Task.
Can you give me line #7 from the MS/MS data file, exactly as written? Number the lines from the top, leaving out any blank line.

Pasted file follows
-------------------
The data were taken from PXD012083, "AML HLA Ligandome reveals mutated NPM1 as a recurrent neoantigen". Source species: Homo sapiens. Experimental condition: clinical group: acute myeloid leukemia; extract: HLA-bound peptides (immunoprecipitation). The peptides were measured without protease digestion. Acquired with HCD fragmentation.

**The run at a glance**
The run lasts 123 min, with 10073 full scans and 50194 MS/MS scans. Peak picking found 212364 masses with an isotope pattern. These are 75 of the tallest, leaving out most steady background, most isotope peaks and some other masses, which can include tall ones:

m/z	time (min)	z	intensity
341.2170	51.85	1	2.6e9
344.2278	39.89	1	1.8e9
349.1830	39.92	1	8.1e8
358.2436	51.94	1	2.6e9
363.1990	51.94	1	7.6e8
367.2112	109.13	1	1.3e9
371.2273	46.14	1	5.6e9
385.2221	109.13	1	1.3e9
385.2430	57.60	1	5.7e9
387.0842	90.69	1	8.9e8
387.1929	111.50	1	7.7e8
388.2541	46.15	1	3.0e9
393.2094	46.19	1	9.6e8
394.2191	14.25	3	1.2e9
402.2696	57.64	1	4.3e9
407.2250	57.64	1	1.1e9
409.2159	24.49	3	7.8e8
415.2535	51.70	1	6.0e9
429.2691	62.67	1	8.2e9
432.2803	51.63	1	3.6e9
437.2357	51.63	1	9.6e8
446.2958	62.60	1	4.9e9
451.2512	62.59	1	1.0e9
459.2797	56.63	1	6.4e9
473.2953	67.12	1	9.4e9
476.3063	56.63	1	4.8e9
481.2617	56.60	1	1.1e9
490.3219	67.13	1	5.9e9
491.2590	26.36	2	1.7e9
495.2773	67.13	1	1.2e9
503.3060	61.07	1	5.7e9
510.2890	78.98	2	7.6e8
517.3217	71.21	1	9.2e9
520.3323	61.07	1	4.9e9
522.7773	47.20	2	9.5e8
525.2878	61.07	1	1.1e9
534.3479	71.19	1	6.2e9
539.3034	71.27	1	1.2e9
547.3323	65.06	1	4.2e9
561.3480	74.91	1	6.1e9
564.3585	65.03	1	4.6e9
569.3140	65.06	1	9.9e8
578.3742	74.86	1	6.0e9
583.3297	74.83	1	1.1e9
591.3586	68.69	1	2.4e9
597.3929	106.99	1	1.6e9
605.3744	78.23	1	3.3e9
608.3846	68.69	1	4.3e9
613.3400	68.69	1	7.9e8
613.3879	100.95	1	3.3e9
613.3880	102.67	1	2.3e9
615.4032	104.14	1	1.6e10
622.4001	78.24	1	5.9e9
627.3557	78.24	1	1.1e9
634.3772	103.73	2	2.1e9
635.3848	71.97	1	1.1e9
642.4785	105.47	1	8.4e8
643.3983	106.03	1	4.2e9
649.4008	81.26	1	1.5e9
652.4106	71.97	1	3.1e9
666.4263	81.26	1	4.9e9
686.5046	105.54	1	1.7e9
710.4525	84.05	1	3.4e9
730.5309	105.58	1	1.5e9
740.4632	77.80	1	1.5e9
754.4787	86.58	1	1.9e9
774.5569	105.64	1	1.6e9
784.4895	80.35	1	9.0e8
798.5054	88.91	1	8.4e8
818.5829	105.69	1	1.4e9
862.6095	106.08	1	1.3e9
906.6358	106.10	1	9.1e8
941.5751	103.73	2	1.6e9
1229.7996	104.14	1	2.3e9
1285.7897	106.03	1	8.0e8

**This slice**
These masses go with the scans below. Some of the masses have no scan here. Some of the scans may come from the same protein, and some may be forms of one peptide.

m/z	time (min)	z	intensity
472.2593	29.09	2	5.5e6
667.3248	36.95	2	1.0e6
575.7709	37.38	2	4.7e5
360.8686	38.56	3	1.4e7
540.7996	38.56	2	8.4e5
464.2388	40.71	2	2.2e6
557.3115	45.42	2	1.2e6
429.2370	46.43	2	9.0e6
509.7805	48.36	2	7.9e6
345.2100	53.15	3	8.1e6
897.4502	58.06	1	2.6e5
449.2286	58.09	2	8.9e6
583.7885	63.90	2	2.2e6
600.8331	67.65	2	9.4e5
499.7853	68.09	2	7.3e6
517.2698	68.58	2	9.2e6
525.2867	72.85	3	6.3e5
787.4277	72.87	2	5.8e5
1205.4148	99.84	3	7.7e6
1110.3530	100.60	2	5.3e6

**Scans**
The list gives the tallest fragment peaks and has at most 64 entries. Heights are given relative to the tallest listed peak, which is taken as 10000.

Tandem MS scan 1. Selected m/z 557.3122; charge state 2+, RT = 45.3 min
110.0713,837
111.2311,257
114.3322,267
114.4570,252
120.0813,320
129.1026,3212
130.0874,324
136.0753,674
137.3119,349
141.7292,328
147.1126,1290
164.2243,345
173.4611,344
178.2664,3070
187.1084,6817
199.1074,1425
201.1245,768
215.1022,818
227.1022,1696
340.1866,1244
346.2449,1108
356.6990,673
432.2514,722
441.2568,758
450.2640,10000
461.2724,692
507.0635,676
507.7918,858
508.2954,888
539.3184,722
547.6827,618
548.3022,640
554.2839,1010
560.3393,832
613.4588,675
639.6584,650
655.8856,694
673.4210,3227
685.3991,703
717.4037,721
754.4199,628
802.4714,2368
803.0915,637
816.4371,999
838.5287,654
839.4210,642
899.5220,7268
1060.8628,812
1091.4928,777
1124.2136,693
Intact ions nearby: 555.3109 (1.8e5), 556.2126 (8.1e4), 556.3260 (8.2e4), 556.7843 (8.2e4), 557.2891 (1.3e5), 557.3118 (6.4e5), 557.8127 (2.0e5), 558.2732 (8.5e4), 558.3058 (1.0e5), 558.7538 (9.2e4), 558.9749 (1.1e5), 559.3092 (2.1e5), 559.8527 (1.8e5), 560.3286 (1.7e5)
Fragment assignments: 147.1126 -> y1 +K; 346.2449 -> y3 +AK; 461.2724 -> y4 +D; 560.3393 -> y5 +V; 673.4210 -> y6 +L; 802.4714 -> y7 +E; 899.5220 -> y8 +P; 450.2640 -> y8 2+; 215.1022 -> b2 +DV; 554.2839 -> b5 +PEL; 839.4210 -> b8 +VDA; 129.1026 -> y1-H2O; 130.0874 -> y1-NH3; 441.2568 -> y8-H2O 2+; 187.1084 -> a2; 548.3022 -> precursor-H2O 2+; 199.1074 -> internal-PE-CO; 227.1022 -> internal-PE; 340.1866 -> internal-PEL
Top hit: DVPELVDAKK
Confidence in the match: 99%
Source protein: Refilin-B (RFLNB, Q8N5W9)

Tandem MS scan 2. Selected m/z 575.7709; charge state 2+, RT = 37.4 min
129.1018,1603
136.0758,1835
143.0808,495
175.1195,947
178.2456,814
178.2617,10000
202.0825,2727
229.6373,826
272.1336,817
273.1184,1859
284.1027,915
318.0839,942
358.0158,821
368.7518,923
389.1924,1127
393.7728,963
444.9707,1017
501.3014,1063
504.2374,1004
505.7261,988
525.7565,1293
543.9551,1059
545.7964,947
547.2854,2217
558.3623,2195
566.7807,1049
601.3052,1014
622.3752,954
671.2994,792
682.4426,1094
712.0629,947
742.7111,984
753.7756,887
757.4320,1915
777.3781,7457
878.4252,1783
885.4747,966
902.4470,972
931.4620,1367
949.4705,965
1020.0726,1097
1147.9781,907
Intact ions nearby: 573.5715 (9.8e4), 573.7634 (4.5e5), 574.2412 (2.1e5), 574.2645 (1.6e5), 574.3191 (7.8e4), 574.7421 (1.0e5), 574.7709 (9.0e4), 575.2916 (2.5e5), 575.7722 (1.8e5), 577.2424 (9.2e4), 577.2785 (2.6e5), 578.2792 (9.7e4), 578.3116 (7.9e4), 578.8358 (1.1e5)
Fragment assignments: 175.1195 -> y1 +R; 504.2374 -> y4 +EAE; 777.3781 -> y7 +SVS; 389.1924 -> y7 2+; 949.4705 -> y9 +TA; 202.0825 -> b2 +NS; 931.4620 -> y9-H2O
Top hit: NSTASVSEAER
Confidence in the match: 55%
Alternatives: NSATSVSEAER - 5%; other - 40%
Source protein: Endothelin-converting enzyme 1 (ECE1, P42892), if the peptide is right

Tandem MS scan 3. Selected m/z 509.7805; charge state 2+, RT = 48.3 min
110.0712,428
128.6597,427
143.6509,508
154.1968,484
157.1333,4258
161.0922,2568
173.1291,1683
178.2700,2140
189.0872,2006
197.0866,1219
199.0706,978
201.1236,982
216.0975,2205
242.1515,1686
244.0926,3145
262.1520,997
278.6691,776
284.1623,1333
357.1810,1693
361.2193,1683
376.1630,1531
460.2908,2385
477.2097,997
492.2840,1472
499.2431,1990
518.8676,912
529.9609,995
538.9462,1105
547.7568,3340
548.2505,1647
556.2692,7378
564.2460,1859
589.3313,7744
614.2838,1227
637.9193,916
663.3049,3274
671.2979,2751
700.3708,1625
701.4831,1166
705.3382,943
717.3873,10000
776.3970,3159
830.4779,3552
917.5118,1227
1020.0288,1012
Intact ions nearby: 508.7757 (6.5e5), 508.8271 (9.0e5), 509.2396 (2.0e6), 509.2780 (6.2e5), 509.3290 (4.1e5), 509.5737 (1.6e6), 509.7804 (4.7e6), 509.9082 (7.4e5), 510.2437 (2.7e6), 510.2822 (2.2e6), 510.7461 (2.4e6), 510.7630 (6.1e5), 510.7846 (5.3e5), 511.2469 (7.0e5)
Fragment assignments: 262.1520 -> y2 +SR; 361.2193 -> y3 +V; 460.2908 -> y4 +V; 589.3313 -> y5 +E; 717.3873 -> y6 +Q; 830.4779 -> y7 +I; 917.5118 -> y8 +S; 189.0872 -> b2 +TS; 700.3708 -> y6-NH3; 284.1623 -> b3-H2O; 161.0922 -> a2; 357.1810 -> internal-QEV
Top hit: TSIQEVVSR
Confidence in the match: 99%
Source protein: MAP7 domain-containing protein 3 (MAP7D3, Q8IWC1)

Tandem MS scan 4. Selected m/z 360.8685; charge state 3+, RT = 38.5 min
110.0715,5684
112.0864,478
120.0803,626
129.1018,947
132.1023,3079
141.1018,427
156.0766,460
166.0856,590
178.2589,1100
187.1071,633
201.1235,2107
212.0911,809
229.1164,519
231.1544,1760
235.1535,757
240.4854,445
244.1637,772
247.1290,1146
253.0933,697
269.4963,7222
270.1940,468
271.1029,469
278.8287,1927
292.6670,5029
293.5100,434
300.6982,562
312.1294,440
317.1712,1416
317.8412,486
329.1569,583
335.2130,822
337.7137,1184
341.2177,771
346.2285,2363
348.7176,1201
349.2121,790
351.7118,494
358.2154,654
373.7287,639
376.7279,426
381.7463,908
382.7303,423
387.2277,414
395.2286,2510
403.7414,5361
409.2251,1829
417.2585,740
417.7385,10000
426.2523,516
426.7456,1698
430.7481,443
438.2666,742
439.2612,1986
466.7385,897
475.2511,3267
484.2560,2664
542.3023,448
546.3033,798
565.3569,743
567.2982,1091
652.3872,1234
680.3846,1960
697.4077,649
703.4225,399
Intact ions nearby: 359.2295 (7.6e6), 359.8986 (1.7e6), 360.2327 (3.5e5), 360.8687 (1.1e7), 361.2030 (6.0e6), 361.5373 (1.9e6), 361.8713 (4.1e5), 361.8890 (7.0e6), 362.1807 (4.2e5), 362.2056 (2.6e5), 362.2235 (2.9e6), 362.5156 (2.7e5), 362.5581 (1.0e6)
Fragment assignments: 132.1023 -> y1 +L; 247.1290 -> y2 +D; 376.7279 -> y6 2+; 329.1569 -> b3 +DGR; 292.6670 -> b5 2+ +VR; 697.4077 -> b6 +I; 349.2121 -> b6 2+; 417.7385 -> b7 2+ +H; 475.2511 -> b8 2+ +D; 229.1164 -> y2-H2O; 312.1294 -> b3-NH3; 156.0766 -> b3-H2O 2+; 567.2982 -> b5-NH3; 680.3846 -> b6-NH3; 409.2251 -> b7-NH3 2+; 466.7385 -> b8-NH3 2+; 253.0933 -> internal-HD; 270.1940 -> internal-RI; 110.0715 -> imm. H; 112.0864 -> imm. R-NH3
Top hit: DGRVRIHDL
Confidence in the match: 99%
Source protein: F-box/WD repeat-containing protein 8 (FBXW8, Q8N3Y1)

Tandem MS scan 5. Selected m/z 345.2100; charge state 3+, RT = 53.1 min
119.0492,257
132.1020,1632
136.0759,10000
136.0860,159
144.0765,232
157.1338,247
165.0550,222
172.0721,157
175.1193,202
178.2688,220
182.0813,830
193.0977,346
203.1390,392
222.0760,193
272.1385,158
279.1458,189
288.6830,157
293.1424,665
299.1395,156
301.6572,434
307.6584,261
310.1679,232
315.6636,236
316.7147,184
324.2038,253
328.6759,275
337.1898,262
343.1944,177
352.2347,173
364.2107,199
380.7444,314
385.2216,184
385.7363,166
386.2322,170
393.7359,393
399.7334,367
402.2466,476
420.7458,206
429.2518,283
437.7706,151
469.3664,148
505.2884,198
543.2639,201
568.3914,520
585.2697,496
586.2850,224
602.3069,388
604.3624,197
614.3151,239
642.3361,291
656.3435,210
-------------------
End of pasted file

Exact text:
349.1830	39.92	1	8.1e8